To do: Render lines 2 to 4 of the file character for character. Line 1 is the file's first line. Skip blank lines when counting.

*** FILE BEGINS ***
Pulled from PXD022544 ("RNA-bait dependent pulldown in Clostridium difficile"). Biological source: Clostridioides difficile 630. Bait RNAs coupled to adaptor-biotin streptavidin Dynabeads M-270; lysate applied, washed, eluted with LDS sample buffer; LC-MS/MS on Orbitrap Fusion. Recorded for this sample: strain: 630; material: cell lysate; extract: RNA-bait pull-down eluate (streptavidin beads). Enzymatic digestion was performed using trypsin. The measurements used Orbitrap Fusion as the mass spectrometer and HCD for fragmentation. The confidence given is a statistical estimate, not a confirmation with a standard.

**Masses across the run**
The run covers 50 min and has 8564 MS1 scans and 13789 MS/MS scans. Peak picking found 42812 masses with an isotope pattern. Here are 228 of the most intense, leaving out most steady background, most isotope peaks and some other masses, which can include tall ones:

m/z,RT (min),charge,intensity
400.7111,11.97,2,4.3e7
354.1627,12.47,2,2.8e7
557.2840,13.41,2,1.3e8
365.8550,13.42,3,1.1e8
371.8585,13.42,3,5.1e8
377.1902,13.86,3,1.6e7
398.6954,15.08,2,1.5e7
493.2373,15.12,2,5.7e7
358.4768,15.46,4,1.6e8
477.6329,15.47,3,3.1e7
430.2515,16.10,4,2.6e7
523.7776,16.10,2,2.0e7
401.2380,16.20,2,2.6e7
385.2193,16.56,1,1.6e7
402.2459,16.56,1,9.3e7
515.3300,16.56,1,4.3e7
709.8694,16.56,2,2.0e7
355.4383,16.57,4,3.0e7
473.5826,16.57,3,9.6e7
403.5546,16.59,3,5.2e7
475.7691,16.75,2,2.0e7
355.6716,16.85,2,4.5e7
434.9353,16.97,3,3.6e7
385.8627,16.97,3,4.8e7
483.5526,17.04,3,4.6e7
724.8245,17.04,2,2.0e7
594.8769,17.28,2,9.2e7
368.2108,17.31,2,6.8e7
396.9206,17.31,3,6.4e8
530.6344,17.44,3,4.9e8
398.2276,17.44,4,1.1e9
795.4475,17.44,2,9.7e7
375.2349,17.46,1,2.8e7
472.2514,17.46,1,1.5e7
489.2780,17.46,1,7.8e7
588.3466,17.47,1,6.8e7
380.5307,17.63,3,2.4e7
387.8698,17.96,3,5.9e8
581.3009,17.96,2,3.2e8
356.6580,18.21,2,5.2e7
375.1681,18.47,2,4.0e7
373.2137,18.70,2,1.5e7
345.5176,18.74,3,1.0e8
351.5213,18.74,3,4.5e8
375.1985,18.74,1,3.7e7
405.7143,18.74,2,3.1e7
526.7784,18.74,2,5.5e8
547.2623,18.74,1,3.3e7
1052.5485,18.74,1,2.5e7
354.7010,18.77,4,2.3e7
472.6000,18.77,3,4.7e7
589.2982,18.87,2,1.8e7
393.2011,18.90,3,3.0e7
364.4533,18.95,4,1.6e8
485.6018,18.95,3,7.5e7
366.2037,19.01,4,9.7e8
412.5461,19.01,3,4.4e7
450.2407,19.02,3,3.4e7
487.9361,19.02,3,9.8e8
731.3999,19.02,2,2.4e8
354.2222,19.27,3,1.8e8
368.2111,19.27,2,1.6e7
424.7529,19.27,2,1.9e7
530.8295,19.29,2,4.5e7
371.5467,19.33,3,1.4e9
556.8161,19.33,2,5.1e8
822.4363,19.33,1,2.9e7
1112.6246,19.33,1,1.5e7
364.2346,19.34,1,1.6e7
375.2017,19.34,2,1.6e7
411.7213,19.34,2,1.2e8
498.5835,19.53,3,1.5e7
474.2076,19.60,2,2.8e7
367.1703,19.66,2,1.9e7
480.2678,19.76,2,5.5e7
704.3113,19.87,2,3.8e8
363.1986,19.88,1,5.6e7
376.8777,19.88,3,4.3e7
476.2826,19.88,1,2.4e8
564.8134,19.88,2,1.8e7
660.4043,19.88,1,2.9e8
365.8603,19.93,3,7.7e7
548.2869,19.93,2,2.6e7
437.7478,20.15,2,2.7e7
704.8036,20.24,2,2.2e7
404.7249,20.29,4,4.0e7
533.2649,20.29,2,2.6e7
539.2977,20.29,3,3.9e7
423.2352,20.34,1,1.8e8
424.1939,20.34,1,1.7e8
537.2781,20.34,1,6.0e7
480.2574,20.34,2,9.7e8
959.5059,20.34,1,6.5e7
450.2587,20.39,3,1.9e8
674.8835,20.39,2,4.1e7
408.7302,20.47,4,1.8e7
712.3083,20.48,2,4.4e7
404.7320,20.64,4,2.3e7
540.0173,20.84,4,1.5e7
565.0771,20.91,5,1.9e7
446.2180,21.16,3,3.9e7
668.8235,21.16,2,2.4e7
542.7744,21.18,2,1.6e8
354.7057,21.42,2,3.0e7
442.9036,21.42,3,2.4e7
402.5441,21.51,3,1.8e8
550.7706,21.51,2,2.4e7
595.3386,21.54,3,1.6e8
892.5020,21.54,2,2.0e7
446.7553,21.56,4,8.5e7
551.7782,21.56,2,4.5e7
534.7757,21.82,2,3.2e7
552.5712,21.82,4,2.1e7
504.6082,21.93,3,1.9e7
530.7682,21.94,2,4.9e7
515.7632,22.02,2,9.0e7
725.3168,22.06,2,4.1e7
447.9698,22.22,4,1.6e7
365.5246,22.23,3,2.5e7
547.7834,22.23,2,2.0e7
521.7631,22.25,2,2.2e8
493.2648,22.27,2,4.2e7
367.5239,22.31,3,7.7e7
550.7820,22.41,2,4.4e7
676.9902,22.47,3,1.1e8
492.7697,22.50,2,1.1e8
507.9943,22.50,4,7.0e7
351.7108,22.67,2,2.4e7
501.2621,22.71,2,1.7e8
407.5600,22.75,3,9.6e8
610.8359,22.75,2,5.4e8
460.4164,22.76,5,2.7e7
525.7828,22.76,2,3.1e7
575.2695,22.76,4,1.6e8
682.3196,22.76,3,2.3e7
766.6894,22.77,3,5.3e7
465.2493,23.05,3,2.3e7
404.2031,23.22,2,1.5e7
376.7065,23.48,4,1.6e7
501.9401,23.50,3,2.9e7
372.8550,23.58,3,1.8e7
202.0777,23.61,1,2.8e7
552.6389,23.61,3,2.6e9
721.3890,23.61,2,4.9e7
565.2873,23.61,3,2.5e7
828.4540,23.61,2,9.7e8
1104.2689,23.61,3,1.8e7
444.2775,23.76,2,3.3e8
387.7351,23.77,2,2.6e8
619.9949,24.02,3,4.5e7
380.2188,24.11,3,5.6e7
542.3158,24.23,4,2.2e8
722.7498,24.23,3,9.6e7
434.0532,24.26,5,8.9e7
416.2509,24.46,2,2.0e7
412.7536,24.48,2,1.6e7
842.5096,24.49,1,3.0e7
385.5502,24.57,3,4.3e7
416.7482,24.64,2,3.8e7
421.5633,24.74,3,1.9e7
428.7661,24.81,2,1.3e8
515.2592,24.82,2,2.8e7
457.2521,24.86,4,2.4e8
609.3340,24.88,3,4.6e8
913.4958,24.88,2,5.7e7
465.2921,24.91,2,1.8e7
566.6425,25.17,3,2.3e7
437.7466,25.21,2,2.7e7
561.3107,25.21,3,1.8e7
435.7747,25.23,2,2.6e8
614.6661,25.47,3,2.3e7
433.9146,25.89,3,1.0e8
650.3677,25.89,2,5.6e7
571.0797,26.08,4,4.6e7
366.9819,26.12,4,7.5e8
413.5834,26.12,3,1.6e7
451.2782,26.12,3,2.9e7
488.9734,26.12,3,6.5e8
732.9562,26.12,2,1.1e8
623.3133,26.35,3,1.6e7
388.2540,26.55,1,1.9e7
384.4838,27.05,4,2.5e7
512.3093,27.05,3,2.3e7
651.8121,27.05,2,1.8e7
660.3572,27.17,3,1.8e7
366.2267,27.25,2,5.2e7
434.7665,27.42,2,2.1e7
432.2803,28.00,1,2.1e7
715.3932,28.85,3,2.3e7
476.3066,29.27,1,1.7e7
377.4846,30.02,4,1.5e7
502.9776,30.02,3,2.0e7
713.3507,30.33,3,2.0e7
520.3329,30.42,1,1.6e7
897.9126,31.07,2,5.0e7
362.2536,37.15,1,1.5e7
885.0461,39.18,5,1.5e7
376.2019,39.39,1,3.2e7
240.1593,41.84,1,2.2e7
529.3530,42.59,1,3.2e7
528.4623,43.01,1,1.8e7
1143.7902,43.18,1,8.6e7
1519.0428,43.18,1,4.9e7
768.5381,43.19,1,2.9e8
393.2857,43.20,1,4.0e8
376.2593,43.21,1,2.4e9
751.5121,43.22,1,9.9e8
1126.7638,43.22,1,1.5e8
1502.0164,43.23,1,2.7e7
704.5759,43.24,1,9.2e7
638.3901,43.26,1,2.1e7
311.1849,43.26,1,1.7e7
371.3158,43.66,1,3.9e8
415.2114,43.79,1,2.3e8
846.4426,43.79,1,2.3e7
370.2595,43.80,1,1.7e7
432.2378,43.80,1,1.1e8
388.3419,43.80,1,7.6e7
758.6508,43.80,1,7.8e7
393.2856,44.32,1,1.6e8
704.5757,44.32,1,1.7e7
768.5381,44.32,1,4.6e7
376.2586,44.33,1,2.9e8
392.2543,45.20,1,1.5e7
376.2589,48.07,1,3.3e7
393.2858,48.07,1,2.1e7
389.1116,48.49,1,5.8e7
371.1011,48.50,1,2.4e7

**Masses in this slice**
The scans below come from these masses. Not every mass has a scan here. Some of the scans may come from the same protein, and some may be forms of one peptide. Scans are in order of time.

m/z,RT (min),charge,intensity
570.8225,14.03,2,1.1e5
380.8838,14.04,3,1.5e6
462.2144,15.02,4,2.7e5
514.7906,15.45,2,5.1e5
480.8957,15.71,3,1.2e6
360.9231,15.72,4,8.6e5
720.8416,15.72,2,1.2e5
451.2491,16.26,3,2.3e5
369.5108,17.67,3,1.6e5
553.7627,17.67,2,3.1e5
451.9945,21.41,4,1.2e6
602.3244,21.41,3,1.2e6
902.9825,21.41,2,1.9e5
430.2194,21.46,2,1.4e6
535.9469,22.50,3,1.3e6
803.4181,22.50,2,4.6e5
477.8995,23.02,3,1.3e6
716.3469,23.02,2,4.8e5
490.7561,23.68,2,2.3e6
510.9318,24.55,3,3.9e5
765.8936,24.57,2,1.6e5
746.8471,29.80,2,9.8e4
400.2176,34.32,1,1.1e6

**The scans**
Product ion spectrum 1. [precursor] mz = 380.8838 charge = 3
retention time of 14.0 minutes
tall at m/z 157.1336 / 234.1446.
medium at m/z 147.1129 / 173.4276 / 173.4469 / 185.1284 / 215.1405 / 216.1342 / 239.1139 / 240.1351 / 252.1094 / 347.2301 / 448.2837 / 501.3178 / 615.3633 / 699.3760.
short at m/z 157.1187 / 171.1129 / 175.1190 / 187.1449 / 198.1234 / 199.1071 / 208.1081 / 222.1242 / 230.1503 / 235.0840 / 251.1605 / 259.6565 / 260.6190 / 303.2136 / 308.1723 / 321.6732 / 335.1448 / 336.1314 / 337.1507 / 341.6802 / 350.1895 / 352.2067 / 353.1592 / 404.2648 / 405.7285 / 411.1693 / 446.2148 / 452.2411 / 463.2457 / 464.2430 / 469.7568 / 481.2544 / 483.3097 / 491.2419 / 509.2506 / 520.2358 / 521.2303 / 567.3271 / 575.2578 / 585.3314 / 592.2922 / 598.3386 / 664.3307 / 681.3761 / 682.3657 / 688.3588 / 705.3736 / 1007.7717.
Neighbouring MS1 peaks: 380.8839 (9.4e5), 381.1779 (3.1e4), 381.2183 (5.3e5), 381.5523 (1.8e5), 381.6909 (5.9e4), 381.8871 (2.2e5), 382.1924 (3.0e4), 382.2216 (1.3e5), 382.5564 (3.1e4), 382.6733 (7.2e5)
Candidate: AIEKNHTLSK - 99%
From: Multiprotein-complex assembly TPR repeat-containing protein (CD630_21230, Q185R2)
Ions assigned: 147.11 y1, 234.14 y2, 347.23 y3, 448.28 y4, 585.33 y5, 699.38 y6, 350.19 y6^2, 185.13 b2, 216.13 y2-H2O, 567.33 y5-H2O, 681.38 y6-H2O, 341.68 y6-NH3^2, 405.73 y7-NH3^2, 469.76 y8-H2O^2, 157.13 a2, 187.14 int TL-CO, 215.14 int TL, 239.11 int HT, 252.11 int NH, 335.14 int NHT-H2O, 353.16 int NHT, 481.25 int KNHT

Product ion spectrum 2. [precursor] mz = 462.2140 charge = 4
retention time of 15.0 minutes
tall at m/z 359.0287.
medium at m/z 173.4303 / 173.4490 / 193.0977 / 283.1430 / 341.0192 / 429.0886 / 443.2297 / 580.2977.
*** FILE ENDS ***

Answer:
**Masses across the run**
The run covers 50 min and has 8564 MS1 scans and 13789 MS/MS scans. Peak picking found 42812 masses with an isotope pattern. Here are 228 of the most intense, leaving out most steady background, most isotope peaks and some other masses, which can include tall ones:

m/z,RT (min),charge,intensity